What, did you think that a completely new coaching staff, rumors of Big 12 expansion, the progress of former BYU coaches in Virginia, and a challenging 2016 schedule wouldn't be enough to make BYU's football offseason interesting? Well, you're in luck. Because the intrigue dial just got turned all the way to 11.
You've heard the news by now, of course. Taysom Hill will return to Provo to play in 2016, despite rumors and speculation that he would quit playing football, or perhaps transfer to a place like Michigan or Virginia. Outside of perhaps Notre Dame, the most intriguing quarterback battle in all of college football will be in Provo.
Most BYU fans I've seen are delighted with the news, and justifiably so. A completely healthy Taysom Hill is one of the most exciting players in all of college football, something basically everybody can agree on, except for perhaps those who have a Pac-12 sticker affixed to the back of their car. His speed, power, and dynamic play-making ability in the open field is nearly unmatched among college football quarterbacks, and gives BYU an X-Factor and a chance to score against anybody they'll face in 2016.
But bringing Hill back for one more season isn't just about giving us all a reason to post Taysom-Hurdles-Texas-Dot-GIF again and again all summer long. It also potentially complicates the 2016 season significantly, raising questions that even some of the brightest minds in college football have struggled to answer.
See, BYU already has a quarterback, and a really good one. After Hill was injured in the first game of the season last year, former blue-chip recruit and Elite 11 superstar Tanner Mangum did more than just admirably fill in. Mangum threw for 3,337 yards and 23 TDs, against 10 picks, while completing 59% of his passes. He stole the heart of America with not one, but TWO Hail Mary bombs to beat name opponents. Not bad for a freshman that didn't have the benefit of an efficient running game for most of the season.
Based on that season long performance, it seems completely reasonable to assume that Mangum should be BYU's presumptive starter for next season. I'm not the only person who thinks this, for what it's worth.
This decision isn't being made in a total vacuum either. Hill, after all, isn't completely healthy at the moment, and isn't expected to do much during Spring Practice. Plus, BYU is apparently looking to run most of their offense under center, rather than out of the shotgun, where Hill had often operated before. The Taysom Hill that is dunking over fools from Texas and Virginia still lives in our memories, but it isn't immediately clear if that Hill still exists. It won't be clear for several months.
But on the other hand, why come back just to ride the bench? And also, this is Taysom freakin' Hill we're talking about. If he can walk, how could you not use him?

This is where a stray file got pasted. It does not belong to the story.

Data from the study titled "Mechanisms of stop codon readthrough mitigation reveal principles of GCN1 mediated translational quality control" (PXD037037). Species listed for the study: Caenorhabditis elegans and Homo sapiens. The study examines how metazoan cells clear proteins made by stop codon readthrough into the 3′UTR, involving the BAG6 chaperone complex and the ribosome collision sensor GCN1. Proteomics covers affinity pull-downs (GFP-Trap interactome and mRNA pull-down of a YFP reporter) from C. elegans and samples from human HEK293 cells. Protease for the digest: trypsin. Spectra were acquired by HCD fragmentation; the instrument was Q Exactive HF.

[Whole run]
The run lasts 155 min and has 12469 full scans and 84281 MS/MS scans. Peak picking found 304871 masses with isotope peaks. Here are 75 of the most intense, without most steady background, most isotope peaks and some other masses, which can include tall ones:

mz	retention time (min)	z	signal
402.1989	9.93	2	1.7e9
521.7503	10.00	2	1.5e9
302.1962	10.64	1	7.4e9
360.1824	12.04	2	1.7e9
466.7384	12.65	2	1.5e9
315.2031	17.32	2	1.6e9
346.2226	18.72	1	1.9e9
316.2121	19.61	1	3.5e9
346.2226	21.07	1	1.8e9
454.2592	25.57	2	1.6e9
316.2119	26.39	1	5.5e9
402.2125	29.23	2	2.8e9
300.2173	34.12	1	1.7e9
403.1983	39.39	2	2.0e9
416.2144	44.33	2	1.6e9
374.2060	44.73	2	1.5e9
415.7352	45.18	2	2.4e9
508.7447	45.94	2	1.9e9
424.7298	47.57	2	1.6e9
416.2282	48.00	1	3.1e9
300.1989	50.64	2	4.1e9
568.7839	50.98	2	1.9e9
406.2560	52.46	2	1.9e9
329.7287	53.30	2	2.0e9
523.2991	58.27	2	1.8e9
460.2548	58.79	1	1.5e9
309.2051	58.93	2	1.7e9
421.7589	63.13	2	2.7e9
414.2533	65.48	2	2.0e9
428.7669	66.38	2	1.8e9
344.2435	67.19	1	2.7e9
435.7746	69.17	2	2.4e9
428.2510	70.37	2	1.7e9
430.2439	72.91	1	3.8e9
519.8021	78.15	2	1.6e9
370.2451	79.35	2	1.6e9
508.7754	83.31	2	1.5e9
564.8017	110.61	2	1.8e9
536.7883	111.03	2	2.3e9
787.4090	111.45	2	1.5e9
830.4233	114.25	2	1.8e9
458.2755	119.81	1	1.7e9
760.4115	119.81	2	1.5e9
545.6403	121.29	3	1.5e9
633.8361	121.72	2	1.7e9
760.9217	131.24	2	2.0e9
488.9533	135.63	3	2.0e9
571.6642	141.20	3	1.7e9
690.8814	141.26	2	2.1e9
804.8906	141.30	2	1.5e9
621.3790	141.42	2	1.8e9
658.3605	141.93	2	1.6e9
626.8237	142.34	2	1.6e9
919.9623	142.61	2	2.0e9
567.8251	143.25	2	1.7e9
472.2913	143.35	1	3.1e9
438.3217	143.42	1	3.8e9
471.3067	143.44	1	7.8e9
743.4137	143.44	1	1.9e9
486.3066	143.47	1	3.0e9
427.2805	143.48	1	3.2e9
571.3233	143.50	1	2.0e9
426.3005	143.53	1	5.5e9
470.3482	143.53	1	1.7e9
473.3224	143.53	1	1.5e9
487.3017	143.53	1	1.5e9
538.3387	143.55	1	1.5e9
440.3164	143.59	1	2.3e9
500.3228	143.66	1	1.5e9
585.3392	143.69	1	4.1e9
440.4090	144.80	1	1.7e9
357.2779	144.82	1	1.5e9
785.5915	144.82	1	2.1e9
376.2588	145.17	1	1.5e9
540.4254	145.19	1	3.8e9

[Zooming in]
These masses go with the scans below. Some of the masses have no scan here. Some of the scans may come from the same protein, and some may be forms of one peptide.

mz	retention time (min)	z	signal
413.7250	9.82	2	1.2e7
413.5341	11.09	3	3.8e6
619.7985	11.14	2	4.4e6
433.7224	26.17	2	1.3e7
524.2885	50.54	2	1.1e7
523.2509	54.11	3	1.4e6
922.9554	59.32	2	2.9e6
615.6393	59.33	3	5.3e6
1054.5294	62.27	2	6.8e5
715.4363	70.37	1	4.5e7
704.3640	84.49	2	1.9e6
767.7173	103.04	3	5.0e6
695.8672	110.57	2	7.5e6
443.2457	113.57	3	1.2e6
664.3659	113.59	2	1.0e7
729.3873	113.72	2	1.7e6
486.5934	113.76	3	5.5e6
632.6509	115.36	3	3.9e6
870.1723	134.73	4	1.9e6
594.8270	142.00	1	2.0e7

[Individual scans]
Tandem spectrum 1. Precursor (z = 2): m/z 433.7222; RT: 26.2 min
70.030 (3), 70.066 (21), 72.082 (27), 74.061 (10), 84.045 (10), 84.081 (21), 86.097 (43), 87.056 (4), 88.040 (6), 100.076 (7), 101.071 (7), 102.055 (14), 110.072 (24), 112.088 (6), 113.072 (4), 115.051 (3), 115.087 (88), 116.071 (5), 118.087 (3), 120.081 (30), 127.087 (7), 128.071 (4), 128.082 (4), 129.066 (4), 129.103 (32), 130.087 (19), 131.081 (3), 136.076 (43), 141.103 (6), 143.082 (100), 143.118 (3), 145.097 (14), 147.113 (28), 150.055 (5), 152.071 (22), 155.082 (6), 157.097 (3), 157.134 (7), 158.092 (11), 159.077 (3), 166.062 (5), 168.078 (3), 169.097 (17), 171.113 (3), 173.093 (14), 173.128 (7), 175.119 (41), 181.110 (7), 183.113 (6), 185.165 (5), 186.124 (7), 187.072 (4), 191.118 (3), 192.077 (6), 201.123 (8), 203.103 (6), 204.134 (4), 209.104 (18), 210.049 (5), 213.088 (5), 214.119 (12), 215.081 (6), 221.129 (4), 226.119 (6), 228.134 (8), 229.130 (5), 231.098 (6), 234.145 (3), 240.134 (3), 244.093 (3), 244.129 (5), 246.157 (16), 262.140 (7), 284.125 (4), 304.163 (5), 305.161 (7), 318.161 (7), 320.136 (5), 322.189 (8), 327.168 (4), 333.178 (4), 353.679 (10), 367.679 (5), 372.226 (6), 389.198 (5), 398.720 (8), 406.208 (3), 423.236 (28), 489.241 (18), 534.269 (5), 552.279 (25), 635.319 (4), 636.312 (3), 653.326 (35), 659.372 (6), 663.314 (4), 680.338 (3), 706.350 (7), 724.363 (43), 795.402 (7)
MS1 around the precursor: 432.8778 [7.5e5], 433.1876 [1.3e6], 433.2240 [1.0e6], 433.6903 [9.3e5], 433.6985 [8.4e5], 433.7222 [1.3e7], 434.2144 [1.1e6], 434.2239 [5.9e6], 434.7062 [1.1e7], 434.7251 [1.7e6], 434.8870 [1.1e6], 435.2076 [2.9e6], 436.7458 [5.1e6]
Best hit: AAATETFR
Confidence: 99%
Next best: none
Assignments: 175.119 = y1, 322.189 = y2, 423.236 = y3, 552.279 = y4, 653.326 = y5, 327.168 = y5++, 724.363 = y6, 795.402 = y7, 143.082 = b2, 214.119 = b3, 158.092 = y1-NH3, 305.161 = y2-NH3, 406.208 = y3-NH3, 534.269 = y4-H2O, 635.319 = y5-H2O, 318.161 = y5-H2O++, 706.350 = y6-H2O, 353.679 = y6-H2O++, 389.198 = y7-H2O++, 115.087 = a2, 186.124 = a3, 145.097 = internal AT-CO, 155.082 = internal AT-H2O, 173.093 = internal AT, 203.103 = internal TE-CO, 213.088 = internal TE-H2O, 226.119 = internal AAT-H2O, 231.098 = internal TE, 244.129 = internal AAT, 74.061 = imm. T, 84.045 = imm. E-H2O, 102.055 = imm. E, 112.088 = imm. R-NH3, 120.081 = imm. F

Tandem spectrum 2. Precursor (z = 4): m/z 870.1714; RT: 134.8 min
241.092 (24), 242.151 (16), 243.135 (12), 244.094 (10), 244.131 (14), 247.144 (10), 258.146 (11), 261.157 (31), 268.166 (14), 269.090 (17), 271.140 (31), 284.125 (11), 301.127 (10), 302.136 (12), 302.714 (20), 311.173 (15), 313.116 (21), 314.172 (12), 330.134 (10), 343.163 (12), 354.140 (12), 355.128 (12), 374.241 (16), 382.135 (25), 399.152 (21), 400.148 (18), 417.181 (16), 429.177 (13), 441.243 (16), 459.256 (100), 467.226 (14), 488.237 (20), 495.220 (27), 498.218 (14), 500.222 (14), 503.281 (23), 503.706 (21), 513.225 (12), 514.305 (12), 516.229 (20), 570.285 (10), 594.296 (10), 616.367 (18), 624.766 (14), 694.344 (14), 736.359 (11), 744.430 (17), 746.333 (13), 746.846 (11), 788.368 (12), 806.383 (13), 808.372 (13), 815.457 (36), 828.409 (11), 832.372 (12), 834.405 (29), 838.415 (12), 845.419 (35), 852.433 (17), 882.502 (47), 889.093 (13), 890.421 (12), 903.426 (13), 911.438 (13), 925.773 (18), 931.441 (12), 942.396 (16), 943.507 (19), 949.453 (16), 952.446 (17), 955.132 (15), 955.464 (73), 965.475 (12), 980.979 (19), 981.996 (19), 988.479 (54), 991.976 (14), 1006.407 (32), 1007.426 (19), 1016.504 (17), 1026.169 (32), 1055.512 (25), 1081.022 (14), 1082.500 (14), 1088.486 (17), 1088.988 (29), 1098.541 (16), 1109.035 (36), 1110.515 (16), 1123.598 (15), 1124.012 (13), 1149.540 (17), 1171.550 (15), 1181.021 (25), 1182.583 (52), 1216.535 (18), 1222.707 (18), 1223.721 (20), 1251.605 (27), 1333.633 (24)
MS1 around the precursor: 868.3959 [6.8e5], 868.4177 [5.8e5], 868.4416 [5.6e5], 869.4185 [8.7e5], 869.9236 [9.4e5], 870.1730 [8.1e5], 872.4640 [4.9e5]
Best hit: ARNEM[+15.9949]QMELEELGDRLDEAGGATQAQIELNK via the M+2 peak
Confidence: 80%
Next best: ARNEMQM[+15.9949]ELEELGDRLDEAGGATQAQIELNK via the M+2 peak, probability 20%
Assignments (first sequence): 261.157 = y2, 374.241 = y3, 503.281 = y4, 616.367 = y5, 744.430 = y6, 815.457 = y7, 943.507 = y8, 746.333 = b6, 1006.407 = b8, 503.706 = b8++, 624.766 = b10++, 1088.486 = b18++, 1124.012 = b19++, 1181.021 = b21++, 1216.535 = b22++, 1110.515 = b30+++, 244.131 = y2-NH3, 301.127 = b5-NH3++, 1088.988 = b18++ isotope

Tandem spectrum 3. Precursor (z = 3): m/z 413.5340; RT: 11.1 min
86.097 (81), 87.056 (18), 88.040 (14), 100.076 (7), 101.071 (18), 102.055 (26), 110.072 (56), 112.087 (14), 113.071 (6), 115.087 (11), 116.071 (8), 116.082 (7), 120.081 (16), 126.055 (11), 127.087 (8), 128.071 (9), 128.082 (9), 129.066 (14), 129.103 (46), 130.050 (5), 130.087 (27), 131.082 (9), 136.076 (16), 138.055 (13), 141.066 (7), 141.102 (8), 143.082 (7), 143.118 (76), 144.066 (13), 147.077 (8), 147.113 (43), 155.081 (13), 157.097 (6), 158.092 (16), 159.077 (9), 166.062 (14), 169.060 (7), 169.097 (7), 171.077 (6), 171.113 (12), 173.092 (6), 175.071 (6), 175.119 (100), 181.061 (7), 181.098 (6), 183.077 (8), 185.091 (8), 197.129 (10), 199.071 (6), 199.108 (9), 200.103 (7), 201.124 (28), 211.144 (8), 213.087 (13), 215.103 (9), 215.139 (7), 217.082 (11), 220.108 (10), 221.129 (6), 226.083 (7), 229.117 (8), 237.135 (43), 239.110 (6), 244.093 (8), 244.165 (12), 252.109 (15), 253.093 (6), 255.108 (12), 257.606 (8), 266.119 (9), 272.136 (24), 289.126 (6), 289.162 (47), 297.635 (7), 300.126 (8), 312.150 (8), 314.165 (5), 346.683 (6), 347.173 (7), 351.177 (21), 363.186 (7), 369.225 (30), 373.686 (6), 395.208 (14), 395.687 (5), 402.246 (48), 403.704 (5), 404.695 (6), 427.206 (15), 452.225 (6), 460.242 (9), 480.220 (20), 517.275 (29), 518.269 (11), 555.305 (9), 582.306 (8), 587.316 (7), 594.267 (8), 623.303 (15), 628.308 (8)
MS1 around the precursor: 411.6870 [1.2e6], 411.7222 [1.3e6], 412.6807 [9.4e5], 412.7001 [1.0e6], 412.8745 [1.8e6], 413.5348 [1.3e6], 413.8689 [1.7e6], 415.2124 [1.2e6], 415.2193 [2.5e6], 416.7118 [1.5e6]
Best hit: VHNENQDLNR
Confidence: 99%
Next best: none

The old saying about how if you have two quarterbacks, you have no quarterbacks doesn't seem exactly true in this case, but the principle is still there. BYU has two very good QBs who have demonstrated they can produce at a high level. If healthy (and that's still a big caveat for Hill), they'd both start for many, if not most, programs across the country. You can only play one of them at a time, but if either falters, you're going to hear it from fans, on the internet, on sports radio, and even in #columns. What do you do?
It's a tough question for even experienced coaches, which is why true two-QB systems don't have a great track record of working out. Last year's Ohio State team had this problem, with J.T. Barrett, Cardale Jones and Braxton Miller. Miller eventually changed positions (something that BYU's staff has said won't happen with Hill), but Urban Meyer and an inexperienced offensive coaching staff were never able to figure out the right way to use Jones and Barrett. As a result, an offensive loaded with first round NFL talent floundered for most of the season.
A QB battle between two players who have earned credibility from their peers, even among two who are good natured leaders, has the potential to become a distraction for everybody. That degree of difficulty ramps up even more when you remember that BYU has a brand new, first-time head coach, and an OC who has never even coached in college before. Sure, having two awesome QBs is way better than not having any, but expecting this transition to go off without any growing pains over the course of the season might be a bit unrealistic.
I don't really have a great answer or suggestion. One of our writers pitched the idea of using Hill as a situational player, with Mangum getting the majority of the snaps. That might work, (it's closer to what 2006 Florida did with Chris Leak and Tim Tebow, rather than a true two-QB system), but it requires some real offensive creativity to get defenses to trust Hill as something more than a decoy or de-facto running back.
You could let Hill start, but keeping Mangum on the shelf for an entire year could devastate his NFL hopes, and rob BYU of some of his downfield passing gifts, a weapon that say, Jonah Trinnaman could really benefit from. You could try to alternate the players depending on matchups, but that could keep either player from developing a strong rhythm. You could try some other hybrid system too. Who knows?
At its best, BYU get another chance to play one of the most dynamic playmakers ever to step on the field for BYU football. At it's worst, another cloud of uncertainty hangs over a program that is already making some huge changes, and threatens to become a distraction for what could be a pretty good season.
I have no idea what is going to happen. But I do know that it isn't going to be boring. #TeamTanner or #TeamTaysom isn't going to go away any time soon.